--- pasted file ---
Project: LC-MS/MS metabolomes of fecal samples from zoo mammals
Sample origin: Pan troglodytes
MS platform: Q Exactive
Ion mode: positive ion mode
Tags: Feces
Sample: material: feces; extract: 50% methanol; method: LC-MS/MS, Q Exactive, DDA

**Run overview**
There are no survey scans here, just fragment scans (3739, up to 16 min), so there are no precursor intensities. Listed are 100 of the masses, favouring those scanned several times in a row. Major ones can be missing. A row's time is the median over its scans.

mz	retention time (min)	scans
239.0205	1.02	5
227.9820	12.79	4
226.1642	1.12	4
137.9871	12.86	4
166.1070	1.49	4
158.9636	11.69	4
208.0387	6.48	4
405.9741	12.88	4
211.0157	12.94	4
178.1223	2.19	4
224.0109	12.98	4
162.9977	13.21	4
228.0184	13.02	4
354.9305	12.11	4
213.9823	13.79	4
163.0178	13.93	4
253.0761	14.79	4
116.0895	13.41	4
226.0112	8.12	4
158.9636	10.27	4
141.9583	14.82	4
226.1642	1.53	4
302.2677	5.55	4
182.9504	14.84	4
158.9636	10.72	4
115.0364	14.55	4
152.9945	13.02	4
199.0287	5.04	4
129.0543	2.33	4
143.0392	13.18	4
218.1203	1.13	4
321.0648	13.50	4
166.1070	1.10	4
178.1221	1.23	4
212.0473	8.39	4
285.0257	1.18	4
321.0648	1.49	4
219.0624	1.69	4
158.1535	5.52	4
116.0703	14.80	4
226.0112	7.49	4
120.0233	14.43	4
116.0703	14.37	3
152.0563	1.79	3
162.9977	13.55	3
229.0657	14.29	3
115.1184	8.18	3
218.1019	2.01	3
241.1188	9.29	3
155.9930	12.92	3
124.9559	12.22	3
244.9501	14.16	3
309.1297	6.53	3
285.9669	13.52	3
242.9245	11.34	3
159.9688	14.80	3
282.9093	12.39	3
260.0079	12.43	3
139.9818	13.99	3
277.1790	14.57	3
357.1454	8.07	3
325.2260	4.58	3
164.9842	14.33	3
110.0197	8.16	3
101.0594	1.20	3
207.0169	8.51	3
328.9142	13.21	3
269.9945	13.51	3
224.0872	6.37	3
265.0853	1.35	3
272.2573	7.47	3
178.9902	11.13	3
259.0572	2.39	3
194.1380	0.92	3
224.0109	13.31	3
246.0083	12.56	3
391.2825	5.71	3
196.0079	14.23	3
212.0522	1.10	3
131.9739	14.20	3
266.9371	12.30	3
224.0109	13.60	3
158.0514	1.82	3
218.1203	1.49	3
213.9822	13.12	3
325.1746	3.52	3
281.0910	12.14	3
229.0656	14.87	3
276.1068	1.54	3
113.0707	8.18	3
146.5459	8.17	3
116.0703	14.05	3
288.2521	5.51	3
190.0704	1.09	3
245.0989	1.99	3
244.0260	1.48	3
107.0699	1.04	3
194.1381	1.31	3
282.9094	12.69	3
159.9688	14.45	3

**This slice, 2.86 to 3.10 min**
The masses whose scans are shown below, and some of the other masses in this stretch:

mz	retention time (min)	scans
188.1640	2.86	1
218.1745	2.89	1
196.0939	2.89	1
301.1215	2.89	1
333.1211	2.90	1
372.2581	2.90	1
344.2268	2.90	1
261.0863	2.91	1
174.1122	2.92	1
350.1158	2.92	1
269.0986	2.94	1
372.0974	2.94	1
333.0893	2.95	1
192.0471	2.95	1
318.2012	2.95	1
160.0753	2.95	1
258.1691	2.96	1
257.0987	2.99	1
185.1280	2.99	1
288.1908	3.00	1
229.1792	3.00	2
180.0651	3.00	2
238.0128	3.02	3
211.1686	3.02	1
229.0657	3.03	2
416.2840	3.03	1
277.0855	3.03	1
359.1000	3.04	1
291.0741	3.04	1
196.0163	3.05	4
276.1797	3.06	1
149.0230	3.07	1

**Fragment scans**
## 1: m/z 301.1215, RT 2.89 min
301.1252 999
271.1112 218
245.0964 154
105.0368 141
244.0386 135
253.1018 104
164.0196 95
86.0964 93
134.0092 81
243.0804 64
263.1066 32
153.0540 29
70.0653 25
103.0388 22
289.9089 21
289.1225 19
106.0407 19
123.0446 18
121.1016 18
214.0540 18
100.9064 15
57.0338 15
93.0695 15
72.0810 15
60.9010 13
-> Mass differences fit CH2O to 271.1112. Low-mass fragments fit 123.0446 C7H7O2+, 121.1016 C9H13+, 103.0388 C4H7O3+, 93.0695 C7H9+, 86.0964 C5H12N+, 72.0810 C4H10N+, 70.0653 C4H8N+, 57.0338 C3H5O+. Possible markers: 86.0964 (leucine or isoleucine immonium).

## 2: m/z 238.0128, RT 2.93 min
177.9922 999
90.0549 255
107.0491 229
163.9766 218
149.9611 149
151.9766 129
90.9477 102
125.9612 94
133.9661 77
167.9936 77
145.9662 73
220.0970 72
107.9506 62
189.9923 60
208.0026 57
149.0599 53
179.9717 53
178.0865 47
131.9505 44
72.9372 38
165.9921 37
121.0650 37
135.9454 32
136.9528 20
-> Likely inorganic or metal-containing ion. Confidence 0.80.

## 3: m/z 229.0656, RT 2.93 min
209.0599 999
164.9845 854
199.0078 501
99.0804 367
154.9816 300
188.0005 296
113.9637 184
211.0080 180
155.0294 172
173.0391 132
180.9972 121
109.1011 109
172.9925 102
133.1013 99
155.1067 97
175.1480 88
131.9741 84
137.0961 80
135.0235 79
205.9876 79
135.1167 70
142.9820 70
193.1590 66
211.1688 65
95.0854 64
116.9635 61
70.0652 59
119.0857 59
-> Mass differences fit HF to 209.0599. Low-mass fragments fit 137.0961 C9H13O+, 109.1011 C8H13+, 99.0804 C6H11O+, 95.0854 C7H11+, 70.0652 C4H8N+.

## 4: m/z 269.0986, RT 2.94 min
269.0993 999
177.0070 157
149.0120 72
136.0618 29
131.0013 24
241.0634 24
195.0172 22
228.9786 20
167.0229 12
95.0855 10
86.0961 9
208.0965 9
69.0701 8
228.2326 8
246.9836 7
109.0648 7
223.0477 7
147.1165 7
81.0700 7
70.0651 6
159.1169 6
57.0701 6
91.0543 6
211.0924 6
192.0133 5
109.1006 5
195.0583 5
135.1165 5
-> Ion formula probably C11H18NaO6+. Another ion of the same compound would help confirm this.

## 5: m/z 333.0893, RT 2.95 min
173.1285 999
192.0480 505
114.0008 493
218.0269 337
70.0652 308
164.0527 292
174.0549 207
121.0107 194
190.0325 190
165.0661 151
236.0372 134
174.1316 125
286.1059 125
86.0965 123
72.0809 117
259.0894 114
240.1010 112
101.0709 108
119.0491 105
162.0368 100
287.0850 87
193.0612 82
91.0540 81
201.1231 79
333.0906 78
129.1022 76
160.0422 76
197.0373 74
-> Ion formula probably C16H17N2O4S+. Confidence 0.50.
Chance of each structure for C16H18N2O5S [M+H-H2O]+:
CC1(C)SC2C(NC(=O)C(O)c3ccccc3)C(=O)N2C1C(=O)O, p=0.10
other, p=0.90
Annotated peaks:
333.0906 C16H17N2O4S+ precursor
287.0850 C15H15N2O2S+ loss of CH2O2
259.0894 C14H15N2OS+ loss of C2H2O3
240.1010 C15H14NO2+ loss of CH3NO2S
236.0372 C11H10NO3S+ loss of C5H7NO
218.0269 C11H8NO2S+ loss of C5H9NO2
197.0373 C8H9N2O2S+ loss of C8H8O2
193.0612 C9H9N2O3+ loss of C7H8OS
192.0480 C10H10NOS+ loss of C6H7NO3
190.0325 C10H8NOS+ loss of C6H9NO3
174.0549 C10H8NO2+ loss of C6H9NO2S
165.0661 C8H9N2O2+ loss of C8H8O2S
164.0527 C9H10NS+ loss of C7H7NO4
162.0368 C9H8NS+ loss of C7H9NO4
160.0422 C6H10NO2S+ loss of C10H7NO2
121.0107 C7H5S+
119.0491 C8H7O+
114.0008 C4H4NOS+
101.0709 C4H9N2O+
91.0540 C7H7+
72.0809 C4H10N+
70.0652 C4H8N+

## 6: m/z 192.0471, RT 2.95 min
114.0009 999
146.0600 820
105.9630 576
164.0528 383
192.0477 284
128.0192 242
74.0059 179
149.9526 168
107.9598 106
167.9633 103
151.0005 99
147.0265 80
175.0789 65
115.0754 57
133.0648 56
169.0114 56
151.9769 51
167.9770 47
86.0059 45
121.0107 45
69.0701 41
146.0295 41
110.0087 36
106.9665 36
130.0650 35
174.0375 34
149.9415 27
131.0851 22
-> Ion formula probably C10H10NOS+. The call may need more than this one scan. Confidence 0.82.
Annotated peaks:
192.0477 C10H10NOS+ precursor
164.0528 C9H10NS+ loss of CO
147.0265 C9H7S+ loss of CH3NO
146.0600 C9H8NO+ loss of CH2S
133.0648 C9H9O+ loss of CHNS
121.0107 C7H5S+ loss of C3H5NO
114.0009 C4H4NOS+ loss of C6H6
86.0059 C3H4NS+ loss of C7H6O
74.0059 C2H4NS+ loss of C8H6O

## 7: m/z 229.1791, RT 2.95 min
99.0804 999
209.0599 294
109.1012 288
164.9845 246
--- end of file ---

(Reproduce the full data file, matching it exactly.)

Project: LC-MS/MS metabolomes of fecal samples from zoo mammals
Sample origin: Pan troglodytes
MS platform: Q Exactive
Ion mode: positive ion mode
Tags: Feces
Sample: material: feces; extract: 50% methanol; method: LC-MS/MS, Q Exactive, DDA

**Run overview**
There are no survey scans here, just fragment scans (3739, up to 16 min), so there are no precursor intensities. Listed are 100 of the masses, favouring those scanned several times in a row. Major ones can be missing. A row's time is the median over its scans.

mz	retention time (min)	scans
239.0205	1.02	5
227.9820	12.79	4
226.1642	1.12	4
137.9871	12.86	4
166.1070	1.49	4
158.9636	11.69	4
208.0387	6.48	4
405.9741	12.88	4
211.0157	12.94	4
178.1223	2.19	4
224.0109	12.98	4
162.9977	13.21	4
228.0184	13.02	4
354.9305	12.11	4
213.9823	13.79	4
163.0178	13.93	4
253.0761	14.79	4
116.0895	13.41	4
226.0112	8.12	4
158.9636	10.27	4
141.9583	14.82	4
226.1642	1.53	4
302.2677	5.55	4
182.9504	14.84	4
158.9636	10.72	4
115.0364	14.55	4
152.9945	13.02	4
199.0287	5.04	4
129.0543	2.33	4
143.0392	13.18	4
218.1203	1.13	4
321.0648	13.50	4
166.1070	1.10	4
178.1221	1.23	4
212.0473	8.39	4
285.0257	1.18	4
321.0648	1.49	4
219.0624	1.69	4
158.1535	5.52	4
116.0703	14.80	4
226.0112	7.49	4
120.0233	14.43	4
116.0703	14.37	3
152.0563	1.79	3
162.9977	13.55	3
229.0657	14.29	3
115.1184	8.18	3
218.1019	2.01	3
241.1188	9.29	3
155.9930	12.92	3
124.9559	12.22	3
244.9501	14.16	3
309.1297	6.53	3
285.9669	13.52	3
242.9245	11.34	3
159.9688	14.80	3
282.9093	12.39	3
260.0079	12.43	3
139.9818	13.99	3
277.1790	14.57	3
357.1454	8.07	3
325.2260	4.58	3
164.9842	14.33	3
110.0197	8.16	3
101.0594	1.20	3
207.0169	8.51	3
328.9142	13.21	3
269.9945	13.51	3
224.0872	6.37	3
265.0853	1.35	3
272.2573	7.47	3
178.9902	11.13	3
259.0572	2.39	3
194.1380	0.92	3
224.0109	13.31	3
246.0083	12.56	3
391.2825	5.71	3
196.0079	14.23	3
212.0522	1.10	3
131.9739	14.20	3
266.9371	12.30	3
224.0109	13.60	3
158.0514	1.82	3
218.1203	1.49	3
213.9822	13.12	3
325.1746	3.52	3
281.0910	12.14	3
229.0656	14.87	3
276.1068	1.54	3
113.0707	8.18	3
146.5459	8.17	3
116.0703	14.05	3
288.2521	5.51	3
190.0704	1.09	3
245.0989	1.99	3
244.0260	1.48	3
107.0699	1.04	3
194.1381	1.31	3
282.9094	12.69	3
159.9688	14.45	3

**This slice, 2.86 to 3.10 min**
The masses whose scans are shown below, and some of the other masses in this stretch:

mz	retention time (min)	scans
188.1640	2.86	1
218.1745	2.89	1
196.0939	2.89	1
301.1215	2.89	1
333.1211	2.90	1
372.2581	2.90	1
344.2268	2.90	1
261.0863	2.91	1
174.1122	2.92	1
350.1158	2.92	1
269.0986	2.94	1
372.0974	2.94	1
333.0893	2.95	1
192.0471	2.95	1
318.2012	2.95	1
160.0753	2.95	1
258.1691	2.96	1
257.0987	2.99	1
185.1280	2.99	1
288.1908	3.00	1
229.1792	3.00	2
180.0651	3.00	2
238.0128	3.02	3
211.1686	3.02	1
229.0657	3.03	2
416.2840	3.03	1
277.0855	3.03	1
359.1000	3.04	1
291.0741	3.04	1
196.0163	3.05	4
276.1797	3.06	1
149.0230	3.07	1

**Fragment scans**
## 1: m/z 301.1215, RT 2.89 min
301.1252 999
271.1112 218
245.0964 154
105.0368 141
244.0386 135
253.1018 104
164.0196 95
86.0964 93
134.0092 81
243.0804 64
263.1066 32
153.0540 29
70.0653 25
103.0388 22
289.9089 21
289.1225 19
106.0407 19
123.0446 18
121.1016 18
214.0540 18
100.9064 15
57.0338 15
93.0695 15
72.0810 15
60.9010 13
-> Mass differences fit CH2O to 271.1112. Low-mass fragments fit 123.0446 C7H7O2+, 121.1016 C9H13+, 103.0388 C4H7O3+, 93.0695 C7H9+, 86.0964 C5H12N+, 72.0810 C4H10N+, 70.0653 C4H8N+, 57.0338 C3H5O+. Possible markers: 86.0964 (leucine or isoleucine immonium).

## 2: m/z 238.0128, RT 2.93 min
177.9922 999
90.0549 255
107.0491 229
163.9766 218
149.9611 149
151.9766 129
90.9477 102
125.9612 94
133.9661 77
167.9936 77
145.9662 73
220.0970 72
107.9506 62
189.9923 60
208.0026 57
149.0599 53
179.9717 53
178.0865 47
131.9505 44
72.9372 38
165.9921 37
121.0650 37
135.9454 32
136.9528 20
-> Likely inorganic or metal-containing ion. Confidence 0.80.

## 3: m/z 229.0656, RT 2.93 min
209.0599 999
164.9845 854
199.0078 501
99.0804 367
154.9816 300
188.0005 296
113.9637 184
211.0080 180
155.0294 172
173.0391 132
180.9972 121
109.1011 109
172.9925 102
133.1013 99
155.1067 97
175.1480 88
131.9741 84
137.0961 80
135.0235 79
205.9876 79
135.1167 70
142.9820 70
193.1590 66
211.1688 65
95.0854 64
116.9635 61
70.0652 59
119.0857 59
-> Mass differences fit HF to 209.0599. Low-mass fragments fit 137.0961 C9H13O+, 109.1011 C8H13+, 99.0804 C6H11O+, 95.0854 C7H11+, 70.0652 C4H8N+.

## 4: m/z 269.0986, RT 2.94 min
269.0993 999
177.0070 157
149.0120 72
136.0618 29
131.0013 24
241.0634 24
195.0172 22
228.9786 20
167.0229 12
95.0855 10
86.0961 9
208.0965 9
69.0701 8
228.2326 8
246.9836 7
109.0648 7
223.0477 7
147.1165 7
81.0700 7
70.0651 6
159.1169 6
57.0701 6
91.0543 6
211.0924 6
192.0133 5
109.1006 5
195.0583 5
135.1165 5
-> Ion formula probably C11H18NaO6+. Another ion of the same compound would help confirm this.

## 5: m/z 333.0893, RT 2.95 min
173.1285 999
192.0480 505
114.0008 493
218.0269 337
70.0652 308
164.0527 292
174.0549 207
121.0107 194
190.0325 190
165.0661 151
236.0372 134
174.1316 125
286.1059 125
86.0965 123
72.0809 117
259.0894 114
240.1010 112
101.0709 108
119.0491 105
162.0368 100
287.0850 87
193.0612 82
91.0540 81
201.1231 79
333.0906 78
129.1022 76
160.0422 76
197.0373 74
-> Ion formula probably C16H17N2O4S+. Confidence 0.50.
Chance of each structure for C16H18N2O5S [M+H-H2O]+:
CC1(C)SC2C(NC(=O)C(O)c3ccccc3)C(=O)N2C1C(=O)O, p=0.10
other, p=0.90
Annotated peaks:
333.0906 C16H17N2O4S+ precursor
287.0850 C15H15N2O2S+ loss of CH2O2
259.0894 C14H15N2OS+ loss of C2H2O3
240.1010 C15H14NO2+ loss of CH3NO2S
236.0372 C11H10NO3S+ loss of C5H7NO
218.0269 C11H8NO2S+ loss of C5H9NO2
197.0373 C8H9N2O2S+ loss of C8H8O2
193.0612 C9H9N2O3+ loss of C7H8OS
192.0480 C10H10NOS+ loss of C6H7NO3
190.0325 C10H8NOS+ loss of C6H9NO3
174.0549 C10H8NO2+ loss of C6H9NO2S
165.0661 C8H9N2O2+ loss of C8H8O2S
164.0527 C9H10NS+ loss of C7H7NO4
162.0368 C9H8NS+ loss of C7H9NO4
160.0422 C6H10NO2S+ loss of C10H7NO2
121.0107 C7H5S+
119.0491 C8H7O+
114.0008 C4H4NOS+
101.0709 C4H9N2O+
91.0540 C7H7+
72.0809 C4H10N+
70.0652 C4H8N+

## 6: m/z 192.0471, RT 2.95 min
114.0009 999
146.0600 820
105.9630 576
164.0528 383
192.0477 284
128.0192 242
74.0059 179
149.9526 168
107.9598 106
167.9633 103
151.0005 99
147.0265 80
175.0789 65
115.0754 57
133.0648 56
169.0114 56
151.9769 51
167.9770 47
86.0059 45
121.0107 45
69.0701 41
146.0295 41
110.0087 36
106.9665 36
130.0650 35
174.0375 34
149.9415 27
131.0851 22
-> Ion formula probably C10H10NOS+. The call may need more than this one scan. Confidence 0.82.
Annotated peaks:
192.0477 C10H10NOS+ precursor
164.0528 C9H10NS+ loss of CO
147.0265 C9H7S+ loss of CH3NO
146.0600 C9H8NO+ loss of CH2S
133.0648 C9H9O+ loss of CHNS
121.0107 C7H5S+ loss of C3H5NO
114.0009 C4H4NOS+ loss of C6H6
86.0059 C3H4NS+ loss of C7H6O
74.0059 C2H4NS+ loss of C8H6O

## 7: m/z 229.1791, RT 2.95 min
99.0804 999
209.0599 294
109.1012 288
164.9845 246